2017-01-04 / Political Page

Here’s To A Happy 2017

AFTER 2016 SURPRISES, HERE’S TO A HAPPY 2017: 2016 brought us many surprises politically, but thankfully ended with the US and Russia clearing up their differences sensibly; although we have no way of knowing what the strange relationship of President-elect Donald Trump, a millionaire, and Russia’s Vladimir Putin, a dictator, may bring us in 2017 and beyond.

But for the moment, let’s all welcome 2017 on a high note, wishing the spirit is spread throughout the world. Here at home, we will be inaugurating a new president, Donald Trump, who easily held off more than a dozen Republican presidential rivals, then just as easily defeated Democrat Hillary Clinton in the Electoral College vote, although Clinton defeated Trump by millions of popular votes on election day.

This imbalance between the popular vote and the Electoral College tallies demands a sensible national discussion regarding our elections, taking into account conditions that prevailed in 1776 and conditions that prevail now.

Getting back to the present, we’ll be electing a mayor in New York City, and present indications are that incumbent Mayor Bill de Blasio may face stiff opposition in the Democratic primary election, where the party’s candidate will be chosen. Generally, the Democratic choice will hold a major edge over any opponent. So the primary campaigns will bear close watching.

Besides electing a mayor this year, elections will also be held for public advocate and comptroller, and also for the City Council. All are elected for four-year terms. Borough Presidents also stand for election this year for four year terms.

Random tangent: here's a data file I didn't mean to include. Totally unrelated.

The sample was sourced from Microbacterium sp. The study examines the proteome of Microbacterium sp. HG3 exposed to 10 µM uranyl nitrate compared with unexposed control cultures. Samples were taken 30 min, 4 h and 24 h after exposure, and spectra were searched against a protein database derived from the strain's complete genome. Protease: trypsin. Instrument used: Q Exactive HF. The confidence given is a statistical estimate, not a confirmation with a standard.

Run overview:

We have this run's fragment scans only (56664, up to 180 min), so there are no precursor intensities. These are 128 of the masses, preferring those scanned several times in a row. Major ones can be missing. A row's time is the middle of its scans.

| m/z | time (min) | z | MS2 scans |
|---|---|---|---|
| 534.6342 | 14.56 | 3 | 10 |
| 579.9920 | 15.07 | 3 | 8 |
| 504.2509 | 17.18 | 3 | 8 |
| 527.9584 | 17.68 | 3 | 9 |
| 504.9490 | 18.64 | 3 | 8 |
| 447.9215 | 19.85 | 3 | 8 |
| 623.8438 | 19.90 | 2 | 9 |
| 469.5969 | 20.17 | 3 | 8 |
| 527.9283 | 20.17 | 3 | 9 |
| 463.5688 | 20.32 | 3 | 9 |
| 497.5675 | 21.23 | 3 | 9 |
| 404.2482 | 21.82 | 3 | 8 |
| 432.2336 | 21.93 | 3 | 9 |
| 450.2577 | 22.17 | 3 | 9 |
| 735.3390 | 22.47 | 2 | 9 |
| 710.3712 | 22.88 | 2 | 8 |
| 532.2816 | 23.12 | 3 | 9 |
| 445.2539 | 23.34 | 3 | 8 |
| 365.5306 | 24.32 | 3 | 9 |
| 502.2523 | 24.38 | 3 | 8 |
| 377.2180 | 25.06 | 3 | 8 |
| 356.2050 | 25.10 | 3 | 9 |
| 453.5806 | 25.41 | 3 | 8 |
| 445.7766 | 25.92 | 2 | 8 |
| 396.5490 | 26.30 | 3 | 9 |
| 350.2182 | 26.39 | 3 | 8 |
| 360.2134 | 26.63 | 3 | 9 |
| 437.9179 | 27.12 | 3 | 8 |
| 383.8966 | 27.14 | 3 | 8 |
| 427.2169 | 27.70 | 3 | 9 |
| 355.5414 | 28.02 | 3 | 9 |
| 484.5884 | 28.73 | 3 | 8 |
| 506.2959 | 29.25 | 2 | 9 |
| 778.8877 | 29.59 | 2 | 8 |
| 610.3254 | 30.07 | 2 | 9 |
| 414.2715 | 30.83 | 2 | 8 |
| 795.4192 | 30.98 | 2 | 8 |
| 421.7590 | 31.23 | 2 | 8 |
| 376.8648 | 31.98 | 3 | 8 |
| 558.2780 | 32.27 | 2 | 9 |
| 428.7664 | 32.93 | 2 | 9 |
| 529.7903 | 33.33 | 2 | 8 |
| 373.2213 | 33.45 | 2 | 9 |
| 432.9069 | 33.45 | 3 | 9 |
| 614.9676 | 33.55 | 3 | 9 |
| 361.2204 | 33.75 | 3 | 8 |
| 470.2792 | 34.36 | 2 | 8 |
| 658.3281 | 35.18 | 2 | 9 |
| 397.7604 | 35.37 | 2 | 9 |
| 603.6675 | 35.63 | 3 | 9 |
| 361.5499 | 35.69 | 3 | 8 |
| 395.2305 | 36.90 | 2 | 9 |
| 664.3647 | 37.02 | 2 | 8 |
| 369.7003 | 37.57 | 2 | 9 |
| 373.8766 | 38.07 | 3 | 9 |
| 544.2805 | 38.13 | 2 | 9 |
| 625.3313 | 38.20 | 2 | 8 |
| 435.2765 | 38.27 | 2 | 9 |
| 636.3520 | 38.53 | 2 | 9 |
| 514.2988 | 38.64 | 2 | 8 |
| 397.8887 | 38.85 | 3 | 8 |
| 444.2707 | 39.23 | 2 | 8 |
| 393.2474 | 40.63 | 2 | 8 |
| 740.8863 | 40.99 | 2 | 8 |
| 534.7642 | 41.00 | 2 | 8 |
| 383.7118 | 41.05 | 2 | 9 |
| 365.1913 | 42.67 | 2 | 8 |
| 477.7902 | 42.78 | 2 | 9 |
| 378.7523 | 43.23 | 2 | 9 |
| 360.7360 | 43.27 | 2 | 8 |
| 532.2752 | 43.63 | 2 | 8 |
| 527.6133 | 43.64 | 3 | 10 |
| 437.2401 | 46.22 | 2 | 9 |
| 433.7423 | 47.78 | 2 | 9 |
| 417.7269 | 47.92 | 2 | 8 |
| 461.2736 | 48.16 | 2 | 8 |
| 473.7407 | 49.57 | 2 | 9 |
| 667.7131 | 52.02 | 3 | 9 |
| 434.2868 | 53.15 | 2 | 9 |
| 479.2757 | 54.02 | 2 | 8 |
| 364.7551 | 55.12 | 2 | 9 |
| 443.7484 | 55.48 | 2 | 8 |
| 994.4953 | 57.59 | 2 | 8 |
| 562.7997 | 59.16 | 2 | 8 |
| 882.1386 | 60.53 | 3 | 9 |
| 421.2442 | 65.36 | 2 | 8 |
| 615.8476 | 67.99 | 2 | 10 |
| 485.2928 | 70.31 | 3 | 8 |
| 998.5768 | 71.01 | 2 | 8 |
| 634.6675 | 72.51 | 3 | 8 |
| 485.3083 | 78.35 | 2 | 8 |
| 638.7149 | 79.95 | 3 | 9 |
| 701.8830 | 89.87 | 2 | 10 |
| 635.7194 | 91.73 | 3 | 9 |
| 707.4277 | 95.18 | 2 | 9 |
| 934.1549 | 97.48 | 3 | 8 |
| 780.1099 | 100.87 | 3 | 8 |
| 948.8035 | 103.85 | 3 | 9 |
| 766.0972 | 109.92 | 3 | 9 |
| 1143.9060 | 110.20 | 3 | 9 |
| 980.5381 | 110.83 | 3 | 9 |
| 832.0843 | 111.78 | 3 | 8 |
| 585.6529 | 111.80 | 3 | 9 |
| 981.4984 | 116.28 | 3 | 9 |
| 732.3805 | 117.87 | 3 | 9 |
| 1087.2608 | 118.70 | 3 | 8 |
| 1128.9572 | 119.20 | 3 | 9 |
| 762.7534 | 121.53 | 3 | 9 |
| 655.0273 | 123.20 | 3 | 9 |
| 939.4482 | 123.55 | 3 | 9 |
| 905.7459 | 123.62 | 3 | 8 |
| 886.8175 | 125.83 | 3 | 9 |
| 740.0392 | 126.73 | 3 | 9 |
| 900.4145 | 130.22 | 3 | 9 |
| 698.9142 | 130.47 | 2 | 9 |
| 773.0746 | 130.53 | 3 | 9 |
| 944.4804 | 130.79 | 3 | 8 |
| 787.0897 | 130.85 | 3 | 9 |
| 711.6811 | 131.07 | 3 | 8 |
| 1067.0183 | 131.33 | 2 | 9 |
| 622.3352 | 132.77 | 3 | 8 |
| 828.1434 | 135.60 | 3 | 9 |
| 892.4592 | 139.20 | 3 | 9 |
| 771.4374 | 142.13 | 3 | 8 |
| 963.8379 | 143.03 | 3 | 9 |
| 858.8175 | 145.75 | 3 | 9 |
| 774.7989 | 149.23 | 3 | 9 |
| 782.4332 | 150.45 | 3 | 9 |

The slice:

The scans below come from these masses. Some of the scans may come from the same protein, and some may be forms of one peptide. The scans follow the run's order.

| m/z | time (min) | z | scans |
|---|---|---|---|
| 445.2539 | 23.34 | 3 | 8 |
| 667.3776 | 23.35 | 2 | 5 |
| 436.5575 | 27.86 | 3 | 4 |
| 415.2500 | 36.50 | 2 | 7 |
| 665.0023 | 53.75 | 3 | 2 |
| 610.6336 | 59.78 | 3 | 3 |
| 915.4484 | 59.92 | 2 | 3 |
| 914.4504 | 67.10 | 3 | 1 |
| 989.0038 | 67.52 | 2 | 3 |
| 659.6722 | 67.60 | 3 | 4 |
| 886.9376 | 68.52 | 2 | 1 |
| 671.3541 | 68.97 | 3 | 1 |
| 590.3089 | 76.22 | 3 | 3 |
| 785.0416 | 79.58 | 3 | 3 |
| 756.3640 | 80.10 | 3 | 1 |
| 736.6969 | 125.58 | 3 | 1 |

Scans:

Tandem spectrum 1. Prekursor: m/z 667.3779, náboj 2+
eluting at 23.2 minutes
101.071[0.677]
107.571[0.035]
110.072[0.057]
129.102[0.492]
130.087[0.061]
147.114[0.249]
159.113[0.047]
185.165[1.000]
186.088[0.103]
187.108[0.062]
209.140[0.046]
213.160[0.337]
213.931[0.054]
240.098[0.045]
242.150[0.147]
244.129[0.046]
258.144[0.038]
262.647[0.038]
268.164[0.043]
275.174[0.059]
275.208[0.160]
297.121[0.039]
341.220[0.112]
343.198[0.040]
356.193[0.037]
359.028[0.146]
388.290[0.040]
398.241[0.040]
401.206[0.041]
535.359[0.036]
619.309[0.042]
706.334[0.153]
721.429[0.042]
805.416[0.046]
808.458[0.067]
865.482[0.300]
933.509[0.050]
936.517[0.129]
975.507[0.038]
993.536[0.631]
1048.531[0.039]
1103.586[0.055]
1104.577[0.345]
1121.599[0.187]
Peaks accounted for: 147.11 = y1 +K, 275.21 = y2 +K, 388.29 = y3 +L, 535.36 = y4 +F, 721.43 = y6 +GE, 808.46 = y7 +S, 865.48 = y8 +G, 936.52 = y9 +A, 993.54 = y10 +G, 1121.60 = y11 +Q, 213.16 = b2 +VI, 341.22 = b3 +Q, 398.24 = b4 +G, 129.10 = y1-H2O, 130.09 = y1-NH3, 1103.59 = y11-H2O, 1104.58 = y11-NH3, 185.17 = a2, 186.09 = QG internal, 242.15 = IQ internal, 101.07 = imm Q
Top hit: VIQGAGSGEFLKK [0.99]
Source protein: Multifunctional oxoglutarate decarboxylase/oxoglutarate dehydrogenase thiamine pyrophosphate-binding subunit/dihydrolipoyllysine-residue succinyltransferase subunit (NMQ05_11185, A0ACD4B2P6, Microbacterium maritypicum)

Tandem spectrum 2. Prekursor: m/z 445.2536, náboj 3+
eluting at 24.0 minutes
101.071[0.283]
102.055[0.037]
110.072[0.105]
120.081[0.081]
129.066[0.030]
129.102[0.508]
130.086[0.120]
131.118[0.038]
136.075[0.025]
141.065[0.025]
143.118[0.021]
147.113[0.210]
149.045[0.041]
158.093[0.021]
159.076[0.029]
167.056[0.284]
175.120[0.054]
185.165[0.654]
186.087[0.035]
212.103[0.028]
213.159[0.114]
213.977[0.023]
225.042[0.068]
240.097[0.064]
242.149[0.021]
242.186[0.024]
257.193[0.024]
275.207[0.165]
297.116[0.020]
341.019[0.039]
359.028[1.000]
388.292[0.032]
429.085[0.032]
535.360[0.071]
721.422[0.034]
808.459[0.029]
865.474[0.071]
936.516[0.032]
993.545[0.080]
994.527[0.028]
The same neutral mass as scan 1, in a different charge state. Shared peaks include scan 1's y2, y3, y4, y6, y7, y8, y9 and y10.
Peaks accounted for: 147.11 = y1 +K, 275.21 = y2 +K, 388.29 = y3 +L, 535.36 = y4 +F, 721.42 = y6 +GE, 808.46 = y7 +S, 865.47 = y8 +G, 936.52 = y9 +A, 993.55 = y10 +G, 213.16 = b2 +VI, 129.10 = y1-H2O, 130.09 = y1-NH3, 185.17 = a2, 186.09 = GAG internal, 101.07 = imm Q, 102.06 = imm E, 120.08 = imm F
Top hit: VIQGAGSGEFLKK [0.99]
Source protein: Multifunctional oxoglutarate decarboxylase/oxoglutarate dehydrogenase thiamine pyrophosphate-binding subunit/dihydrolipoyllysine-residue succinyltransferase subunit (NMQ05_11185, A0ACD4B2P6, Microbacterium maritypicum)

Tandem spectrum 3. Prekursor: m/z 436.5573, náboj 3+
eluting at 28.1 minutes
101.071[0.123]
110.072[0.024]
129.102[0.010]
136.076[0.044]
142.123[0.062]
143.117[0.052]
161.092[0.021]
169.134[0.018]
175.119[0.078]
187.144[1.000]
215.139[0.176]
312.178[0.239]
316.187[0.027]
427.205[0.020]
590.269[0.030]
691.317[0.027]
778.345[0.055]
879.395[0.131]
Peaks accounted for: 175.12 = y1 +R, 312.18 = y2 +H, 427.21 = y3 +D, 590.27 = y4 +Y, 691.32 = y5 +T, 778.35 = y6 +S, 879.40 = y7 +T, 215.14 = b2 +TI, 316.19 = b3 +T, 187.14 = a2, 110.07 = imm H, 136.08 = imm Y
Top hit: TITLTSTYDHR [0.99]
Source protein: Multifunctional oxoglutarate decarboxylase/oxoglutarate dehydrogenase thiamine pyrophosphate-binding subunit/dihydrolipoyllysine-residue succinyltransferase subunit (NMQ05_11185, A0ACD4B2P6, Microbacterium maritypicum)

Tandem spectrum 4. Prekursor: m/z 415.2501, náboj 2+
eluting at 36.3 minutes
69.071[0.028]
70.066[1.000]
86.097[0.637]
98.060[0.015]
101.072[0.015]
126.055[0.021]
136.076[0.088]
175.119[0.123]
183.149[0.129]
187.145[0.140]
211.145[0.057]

AVELLA TO GET CLEARVIEW RAMPS: This month, state Senator Tony Avella received responses from the New York State Department of Transportation (DOT), indicating that work on entrance and exit ramps he and his constituents have been asking for will be completed in 2017.

Specifically, the two ramps mentioned by DOT were the “Exit 1 ramp for the Grand Central Parkway eastbound, off of the Clearview Expressway southbound” and the entrance and exit ramps at 188th Street and the Grand Central Parkway, Avella (D–Queens) said.

In their letters, DOT informed Avella that the Exit 1 ramp work was expected to be done in time for the New Year, and repairs on the 188th Street ramps would be completed by the end of 2017.

“I am thrilled to announce that these entrance and exit ramps will be repaired and repaved in the New Year. I want to thank the New York State Department of Transportation for evaluating these areas, as well as for assuring me that this work will be completed in the coming year. These repairs are necessary for the thousands of drivers who use the aforementioned ramps on a daily basis, and I am glad to see our infrastructure receive the attention it deserves,” said Avella.

NYPD OKs TURBANS FOR SIKH OFFICERS: Assembly Member David Weprin (D–Queens) issued the following statement on the NYPD announcement authorizing Sikh officers to wear turbans:

“I was elated to hear today’s NYPD announcement authorizing Sikh officers the option to wear Turbans and beards. As a longtime proponent of religious freedom and as the prime Assembly sponsor of the ‘Religious Garb’ bill in New York State, I believe no one should have to choose between their religion and profession; and all Americans of all faiths should be allowed to freely exercise and display their religious choice at their place of employment. I applaud Mayor Bill de Blasio and NYPD Commissioner James O’Neill for championing the cause of religious liberty with this historic step; and congratulate the Sikh Officers Association and the Sikh community for achieving this milestone which makes it easier for people of the Sikh faith to serve in our country’s largest police force, the NYPD.”